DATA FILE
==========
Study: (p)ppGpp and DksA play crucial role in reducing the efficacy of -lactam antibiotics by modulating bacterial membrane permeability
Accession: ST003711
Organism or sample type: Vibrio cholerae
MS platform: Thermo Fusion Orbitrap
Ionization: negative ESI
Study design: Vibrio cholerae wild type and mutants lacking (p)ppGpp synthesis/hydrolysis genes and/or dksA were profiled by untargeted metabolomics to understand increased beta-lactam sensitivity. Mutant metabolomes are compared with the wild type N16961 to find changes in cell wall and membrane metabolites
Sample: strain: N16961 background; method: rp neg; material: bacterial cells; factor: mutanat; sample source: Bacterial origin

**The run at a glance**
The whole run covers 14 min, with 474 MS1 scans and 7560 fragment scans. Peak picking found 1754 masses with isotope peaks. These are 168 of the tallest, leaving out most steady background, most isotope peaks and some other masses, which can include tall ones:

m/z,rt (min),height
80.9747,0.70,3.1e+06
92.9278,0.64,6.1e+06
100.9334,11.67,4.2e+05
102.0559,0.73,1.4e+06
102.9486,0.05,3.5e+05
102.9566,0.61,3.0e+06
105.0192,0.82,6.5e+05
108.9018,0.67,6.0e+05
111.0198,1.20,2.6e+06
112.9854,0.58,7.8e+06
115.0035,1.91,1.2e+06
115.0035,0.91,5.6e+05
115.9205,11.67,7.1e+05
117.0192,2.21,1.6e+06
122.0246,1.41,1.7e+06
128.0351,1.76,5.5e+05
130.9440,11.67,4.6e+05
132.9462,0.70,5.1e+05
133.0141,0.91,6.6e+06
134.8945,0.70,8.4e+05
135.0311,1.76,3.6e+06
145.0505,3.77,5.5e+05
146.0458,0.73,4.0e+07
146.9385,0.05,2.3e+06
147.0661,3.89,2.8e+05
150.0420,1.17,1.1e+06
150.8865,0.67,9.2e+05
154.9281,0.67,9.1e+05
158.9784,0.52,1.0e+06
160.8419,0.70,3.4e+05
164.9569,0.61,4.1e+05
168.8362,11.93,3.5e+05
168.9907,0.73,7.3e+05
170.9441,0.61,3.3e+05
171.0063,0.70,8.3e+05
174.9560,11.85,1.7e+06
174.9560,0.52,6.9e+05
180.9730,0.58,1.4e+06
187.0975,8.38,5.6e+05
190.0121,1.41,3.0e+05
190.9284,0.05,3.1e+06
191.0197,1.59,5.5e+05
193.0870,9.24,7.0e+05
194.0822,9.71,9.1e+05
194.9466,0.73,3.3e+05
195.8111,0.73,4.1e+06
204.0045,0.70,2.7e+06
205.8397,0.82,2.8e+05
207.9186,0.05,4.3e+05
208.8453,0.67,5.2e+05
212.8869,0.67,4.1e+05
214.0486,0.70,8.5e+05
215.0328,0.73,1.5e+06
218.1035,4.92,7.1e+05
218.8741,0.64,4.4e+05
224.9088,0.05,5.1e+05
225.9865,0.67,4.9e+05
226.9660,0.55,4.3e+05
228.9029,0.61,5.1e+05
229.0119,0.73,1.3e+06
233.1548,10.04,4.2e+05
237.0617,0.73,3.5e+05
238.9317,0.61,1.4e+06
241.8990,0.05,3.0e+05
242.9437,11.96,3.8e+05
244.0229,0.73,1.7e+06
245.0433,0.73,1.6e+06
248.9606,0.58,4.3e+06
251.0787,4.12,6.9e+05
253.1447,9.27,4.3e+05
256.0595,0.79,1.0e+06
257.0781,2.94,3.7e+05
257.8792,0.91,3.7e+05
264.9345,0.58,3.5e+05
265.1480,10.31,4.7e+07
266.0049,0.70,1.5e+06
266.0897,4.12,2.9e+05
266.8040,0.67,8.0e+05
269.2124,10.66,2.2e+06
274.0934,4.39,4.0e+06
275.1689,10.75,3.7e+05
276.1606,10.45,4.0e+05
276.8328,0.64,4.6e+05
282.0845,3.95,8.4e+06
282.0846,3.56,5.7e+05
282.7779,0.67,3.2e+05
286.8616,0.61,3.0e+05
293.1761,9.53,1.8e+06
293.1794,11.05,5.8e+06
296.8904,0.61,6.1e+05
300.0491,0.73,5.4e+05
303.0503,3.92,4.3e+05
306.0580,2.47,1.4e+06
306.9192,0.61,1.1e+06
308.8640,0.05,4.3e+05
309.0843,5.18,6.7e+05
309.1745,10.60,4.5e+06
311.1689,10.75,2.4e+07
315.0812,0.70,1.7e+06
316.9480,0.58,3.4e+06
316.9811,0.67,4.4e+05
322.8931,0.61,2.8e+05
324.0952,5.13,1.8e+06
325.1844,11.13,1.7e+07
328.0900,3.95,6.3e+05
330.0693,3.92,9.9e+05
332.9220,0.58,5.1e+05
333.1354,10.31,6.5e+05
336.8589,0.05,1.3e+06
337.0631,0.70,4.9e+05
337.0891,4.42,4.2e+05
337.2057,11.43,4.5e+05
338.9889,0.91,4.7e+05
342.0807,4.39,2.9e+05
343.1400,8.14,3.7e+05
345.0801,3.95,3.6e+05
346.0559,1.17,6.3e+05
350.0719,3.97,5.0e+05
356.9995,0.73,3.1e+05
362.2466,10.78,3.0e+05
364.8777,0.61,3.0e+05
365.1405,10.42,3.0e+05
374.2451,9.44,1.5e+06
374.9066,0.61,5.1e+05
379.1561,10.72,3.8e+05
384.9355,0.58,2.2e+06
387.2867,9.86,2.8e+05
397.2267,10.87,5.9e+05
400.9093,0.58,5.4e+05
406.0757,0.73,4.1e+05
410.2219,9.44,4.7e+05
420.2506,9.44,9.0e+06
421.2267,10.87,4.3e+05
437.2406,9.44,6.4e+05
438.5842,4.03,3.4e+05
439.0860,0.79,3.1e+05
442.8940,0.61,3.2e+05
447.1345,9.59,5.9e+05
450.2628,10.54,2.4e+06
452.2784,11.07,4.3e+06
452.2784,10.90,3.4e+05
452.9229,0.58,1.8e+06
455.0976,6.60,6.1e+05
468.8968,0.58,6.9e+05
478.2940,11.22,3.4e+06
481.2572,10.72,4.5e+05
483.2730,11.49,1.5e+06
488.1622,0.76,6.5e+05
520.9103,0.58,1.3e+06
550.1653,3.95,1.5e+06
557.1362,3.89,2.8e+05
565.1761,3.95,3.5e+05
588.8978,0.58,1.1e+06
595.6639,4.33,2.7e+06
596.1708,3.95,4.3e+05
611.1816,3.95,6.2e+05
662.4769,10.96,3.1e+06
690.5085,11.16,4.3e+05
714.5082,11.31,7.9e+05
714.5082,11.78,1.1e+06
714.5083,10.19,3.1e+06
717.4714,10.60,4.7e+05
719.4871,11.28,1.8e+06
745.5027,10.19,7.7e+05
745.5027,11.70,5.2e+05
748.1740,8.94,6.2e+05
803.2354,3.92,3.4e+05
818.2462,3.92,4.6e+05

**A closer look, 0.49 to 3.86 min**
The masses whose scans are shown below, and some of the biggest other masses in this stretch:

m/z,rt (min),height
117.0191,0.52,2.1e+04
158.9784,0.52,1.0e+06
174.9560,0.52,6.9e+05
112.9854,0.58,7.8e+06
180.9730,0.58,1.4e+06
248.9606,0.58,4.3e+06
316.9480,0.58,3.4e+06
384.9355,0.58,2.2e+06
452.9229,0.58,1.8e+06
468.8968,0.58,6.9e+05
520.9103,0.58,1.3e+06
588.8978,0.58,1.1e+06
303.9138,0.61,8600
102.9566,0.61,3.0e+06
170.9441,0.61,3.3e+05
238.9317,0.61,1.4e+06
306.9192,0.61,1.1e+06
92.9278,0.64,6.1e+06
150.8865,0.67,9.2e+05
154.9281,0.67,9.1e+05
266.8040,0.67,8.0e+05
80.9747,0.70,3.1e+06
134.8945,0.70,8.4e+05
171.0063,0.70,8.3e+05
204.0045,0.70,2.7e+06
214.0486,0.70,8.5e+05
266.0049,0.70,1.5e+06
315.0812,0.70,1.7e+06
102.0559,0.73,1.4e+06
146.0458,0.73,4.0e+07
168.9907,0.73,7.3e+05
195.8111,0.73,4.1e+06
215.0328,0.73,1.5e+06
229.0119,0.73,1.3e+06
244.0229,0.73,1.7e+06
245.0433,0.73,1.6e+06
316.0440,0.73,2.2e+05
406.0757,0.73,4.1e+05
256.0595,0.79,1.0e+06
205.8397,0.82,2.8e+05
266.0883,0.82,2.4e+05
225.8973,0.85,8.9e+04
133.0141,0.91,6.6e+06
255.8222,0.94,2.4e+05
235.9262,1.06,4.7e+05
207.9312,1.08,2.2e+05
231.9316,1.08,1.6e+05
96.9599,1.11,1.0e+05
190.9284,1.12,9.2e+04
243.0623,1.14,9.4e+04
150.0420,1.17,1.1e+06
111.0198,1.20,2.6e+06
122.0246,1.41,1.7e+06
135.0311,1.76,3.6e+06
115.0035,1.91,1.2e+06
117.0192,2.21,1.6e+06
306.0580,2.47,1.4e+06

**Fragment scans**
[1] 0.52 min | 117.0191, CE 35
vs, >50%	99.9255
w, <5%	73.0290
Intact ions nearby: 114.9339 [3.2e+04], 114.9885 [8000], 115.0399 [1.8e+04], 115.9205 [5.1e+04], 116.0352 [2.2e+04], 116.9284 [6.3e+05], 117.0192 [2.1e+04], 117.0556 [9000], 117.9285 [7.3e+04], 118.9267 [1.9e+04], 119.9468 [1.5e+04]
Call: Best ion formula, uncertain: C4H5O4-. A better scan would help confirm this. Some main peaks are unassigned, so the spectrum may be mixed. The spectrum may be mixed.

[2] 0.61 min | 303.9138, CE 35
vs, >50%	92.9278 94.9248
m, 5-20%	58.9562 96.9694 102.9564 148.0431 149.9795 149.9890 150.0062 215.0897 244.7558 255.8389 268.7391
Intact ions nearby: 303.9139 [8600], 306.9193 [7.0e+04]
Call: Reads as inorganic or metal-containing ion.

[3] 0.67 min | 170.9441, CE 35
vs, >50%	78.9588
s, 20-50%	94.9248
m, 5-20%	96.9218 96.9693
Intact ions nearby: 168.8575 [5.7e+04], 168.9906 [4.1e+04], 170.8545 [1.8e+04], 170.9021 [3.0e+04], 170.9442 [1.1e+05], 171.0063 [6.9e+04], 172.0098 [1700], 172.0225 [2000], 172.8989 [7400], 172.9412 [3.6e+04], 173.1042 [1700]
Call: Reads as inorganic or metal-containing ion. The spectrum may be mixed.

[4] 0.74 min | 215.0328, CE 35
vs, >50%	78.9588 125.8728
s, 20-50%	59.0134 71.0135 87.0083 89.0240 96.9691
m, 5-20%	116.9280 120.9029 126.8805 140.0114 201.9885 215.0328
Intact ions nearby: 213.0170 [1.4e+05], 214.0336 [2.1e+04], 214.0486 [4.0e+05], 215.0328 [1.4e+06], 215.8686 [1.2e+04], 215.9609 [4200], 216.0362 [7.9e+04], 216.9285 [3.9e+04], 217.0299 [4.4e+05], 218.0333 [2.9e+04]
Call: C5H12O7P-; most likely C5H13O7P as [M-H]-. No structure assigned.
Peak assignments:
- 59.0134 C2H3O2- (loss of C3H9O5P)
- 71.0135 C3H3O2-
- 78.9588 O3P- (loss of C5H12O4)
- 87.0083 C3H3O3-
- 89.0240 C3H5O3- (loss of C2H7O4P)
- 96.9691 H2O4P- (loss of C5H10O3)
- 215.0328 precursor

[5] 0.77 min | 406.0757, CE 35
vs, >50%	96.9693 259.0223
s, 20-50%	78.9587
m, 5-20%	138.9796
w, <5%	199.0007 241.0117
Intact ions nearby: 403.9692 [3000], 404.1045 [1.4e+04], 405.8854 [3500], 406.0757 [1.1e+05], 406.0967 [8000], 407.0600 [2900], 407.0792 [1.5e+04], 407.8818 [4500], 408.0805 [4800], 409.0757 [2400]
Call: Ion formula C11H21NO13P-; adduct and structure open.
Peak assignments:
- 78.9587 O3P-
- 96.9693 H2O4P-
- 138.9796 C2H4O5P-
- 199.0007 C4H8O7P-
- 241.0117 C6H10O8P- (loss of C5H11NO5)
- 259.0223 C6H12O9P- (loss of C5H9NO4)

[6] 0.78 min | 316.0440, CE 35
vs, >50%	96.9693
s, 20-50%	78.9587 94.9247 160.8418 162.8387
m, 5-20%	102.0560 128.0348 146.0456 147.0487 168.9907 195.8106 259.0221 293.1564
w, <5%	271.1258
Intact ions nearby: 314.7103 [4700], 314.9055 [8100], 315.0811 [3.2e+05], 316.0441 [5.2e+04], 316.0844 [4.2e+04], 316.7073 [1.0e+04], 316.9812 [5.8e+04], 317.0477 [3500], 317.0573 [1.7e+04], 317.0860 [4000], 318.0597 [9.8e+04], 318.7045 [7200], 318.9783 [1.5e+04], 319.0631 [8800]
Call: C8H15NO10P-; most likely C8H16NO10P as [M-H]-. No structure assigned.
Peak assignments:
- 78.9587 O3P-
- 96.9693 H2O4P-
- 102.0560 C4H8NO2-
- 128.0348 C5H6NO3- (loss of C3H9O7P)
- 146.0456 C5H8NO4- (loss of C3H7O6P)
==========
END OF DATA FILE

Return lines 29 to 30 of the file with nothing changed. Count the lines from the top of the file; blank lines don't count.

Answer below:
133.0141,0.91,6.6e+06
134.8945,0.70,8.4e+05